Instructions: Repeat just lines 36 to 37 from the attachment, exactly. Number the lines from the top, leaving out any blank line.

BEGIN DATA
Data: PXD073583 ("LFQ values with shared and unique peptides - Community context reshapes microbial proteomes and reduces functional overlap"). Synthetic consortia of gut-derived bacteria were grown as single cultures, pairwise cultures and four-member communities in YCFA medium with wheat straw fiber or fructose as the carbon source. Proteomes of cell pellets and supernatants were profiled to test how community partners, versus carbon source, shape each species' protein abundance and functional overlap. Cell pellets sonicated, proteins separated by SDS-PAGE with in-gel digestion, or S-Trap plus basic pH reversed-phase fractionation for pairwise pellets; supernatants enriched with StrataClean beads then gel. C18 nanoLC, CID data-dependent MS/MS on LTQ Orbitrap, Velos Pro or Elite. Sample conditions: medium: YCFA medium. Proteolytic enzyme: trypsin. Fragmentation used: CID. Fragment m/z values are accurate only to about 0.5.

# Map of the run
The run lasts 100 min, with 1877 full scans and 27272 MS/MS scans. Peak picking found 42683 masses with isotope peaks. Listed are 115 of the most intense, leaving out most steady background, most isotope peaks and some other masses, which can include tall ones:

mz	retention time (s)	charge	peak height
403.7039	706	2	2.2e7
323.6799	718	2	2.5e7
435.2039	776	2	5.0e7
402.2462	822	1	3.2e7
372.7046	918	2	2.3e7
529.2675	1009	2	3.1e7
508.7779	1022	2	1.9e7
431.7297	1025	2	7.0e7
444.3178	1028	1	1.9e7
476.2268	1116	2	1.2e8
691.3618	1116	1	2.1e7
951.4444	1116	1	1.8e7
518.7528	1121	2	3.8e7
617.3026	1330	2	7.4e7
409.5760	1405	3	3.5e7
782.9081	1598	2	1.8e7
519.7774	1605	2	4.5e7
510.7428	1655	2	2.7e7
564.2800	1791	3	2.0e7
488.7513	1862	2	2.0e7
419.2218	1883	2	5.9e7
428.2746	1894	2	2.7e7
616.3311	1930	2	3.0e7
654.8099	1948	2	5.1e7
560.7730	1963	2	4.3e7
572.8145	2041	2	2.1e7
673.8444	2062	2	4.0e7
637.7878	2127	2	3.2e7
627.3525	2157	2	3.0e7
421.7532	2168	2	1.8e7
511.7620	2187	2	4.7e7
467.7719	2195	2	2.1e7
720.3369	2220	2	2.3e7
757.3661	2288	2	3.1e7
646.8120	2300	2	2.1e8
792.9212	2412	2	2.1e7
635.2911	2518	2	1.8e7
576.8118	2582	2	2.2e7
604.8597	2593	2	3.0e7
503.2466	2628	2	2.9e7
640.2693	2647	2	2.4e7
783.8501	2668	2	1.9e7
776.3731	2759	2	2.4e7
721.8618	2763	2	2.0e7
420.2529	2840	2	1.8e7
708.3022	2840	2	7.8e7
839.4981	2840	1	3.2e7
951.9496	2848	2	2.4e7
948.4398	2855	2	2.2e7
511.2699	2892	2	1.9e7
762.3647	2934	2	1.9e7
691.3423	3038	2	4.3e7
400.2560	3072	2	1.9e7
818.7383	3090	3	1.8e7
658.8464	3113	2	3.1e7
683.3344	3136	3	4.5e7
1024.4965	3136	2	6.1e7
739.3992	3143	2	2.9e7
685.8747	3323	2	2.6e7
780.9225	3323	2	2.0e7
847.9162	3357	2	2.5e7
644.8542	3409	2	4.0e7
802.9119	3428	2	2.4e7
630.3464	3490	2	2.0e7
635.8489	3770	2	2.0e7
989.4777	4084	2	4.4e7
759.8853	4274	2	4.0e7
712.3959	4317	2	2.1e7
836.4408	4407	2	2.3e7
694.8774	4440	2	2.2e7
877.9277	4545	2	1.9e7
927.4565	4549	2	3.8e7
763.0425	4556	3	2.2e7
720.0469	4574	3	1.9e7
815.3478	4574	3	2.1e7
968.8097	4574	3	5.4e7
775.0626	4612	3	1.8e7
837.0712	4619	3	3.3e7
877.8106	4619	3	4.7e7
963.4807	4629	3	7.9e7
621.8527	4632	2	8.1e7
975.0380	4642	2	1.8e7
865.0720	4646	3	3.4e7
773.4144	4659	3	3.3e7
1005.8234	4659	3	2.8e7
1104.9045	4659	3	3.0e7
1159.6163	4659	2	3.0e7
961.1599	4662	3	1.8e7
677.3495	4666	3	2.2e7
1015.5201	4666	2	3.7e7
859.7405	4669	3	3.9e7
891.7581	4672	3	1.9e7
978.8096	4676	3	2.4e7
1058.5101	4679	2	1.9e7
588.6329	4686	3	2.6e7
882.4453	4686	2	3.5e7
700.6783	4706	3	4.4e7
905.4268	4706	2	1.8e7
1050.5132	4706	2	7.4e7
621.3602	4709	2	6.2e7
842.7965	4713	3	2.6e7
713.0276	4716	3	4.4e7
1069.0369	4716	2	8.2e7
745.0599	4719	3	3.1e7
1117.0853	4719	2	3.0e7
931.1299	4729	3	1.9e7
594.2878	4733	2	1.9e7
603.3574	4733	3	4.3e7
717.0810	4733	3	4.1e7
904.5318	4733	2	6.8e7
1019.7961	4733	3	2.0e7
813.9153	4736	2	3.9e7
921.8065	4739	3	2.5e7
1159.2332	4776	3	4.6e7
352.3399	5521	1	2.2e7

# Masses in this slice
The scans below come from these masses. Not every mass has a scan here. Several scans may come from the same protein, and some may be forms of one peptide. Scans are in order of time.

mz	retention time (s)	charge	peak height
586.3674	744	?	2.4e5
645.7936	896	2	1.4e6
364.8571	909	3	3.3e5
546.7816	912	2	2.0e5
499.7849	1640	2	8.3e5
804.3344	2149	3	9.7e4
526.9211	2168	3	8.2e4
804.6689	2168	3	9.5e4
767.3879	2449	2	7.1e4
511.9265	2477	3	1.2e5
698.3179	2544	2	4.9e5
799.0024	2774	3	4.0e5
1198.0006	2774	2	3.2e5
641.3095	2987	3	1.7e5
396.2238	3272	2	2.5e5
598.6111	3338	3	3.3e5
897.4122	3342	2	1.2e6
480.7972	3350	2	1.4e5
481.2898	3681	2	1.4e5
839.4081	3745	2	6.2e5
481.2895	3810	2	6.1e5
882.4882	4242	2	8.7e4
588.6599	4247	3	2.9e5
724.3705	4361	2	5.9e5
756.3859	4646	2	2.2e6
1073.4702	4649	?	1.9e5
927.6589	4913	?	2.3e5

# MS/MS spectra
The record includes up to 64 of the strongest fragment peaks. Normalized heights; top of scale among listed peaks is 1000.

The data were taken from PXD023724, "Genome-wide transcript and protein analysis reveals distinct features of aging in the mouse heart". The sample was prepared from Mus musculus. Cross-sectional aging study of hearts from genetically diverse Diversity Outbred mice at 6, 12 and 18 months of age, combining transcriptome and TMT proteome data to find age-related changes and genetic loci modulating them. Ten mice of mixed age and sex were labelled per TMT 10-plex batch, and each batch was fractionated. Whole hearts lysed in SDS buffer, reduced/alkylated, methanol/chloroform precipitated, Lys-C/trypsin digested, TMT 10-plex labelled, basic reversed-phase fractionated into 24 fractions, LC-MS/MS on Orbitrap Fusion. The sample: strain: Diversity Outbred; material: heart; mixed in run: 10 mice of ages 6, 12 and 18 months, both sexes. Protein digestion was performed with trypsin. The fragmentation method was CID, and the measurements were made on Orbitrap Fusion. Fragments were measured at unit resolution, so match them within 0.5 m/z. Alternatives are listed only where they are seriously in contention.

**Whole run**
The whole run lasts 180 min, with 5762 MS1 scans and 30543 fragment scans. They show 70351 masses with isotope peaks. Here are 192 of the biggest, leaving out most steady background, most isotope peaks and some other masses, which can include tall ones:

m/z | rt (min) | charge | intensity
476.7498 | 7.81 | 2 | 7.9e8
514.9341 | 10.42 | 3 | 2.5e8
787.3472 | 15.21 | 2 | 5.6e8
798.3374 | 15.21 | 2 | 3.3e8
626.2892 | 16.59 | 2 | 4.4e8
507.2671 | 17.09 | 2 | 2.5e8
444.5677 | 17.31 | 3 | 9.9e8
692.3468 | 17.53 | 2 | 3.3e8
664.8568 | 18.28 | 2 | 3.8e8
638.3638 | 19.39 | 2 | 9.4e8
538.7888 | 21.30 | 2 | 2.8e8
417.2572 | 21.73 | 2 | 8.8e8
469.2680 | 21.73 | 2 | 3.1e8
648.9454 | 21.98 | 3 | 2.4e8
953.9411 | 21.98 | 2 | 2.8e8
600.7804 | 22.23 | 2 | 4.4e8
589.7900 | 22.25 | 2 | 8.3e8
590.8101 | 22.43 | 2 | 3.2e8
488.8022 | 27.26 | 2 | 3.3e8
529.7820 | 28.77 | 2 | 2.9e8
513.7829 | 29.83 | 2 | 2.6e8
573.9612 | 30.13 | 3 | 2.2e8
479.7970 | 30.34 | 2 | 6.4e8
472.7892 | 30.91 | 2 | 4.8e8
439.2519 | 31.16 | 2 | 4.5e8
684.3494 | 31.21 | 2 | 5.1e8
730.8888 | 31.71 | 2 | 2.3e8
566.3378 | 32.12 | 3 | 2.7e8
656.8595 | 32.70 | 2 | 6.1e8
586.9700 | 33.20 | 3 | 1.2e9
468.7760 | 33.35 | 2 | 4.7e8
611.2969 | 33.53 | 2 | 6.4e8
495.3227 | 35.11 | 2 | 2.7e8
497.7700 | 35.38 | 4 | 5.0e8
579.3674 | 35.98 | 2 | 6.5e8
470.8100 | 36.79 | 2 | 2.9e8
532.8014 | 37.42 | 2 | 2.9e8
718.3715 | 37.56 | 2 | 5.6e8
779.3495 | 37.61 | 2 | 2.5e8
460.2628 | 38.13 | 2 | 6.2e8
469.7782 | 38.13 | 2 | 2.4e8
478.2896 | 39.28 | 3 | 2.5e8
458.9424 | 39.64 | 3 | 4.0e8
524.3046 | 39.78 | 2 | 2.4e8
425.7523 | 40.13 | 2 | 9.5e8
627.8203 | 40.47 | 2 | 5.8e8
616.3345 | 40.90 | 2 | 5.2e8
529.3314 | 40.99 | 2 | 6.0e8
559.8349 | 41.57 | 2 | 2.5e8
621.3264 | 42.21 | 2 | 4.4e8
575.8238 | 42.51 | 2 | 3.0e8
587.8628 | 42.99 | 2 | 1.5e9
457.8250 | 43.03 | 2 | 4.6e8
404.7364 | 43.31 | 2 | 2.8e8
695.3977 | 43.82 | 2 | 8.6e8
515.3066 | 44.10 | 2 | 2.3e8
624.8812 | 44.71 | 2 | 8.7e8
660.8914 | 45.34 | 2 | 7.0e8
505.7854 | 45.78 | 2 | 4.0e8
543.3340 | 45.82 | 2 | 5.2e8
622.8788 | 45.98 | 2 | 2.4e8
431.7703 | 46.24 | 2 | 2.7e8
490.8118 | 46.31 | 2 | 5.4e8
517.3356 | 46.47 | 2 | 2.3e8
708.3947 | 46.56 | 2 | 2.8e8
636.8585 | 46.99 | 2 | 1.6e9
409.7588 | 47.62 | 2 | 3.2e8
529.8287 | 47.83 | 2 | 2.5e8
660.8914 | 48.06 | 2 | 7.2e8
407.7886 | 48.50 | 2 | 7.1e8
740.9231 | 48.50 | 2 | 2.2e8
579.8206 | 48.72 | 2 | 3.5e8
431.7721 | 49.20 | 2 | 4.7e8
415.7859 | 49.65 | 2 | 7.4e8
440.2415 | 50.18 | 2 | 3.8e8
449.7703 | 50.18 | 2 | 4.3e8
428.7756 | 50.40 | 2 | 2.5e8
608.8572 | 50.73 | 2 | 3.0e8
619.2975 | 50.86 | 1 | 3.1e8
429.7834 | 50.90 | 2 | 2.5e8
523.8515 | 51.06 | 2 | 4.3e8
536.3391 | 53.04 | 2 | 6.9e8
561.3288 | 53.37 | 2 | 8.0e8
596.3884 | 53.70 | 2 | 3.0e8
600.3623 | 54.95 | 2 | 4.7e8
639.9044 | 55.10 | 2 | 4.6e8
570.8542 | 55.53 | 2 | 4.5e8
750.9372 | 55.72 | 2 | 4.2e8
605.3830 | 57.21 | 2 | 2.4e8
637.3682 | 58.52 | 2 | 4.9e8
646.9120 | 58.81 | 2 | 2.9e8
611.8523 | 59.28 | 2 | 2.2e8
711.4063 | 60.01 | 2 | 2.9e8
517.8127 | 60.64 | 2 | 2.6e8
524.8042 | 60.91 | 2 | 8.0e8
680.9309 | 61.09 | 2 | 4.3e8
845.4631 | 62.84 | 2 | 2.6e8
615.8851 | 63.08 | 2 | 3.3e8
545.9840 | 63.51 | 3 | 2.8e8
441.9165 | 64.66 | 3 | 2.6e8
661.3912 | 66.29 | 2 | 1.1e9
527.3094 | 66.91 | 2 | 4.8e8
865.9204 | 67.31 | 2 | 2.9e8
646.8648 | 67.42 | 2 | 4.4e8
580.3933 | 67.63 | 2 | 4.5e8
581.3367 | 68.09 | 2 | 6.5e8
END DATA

467.7719	2195	2	2.1e7
720.3369	2220	2	2.3e7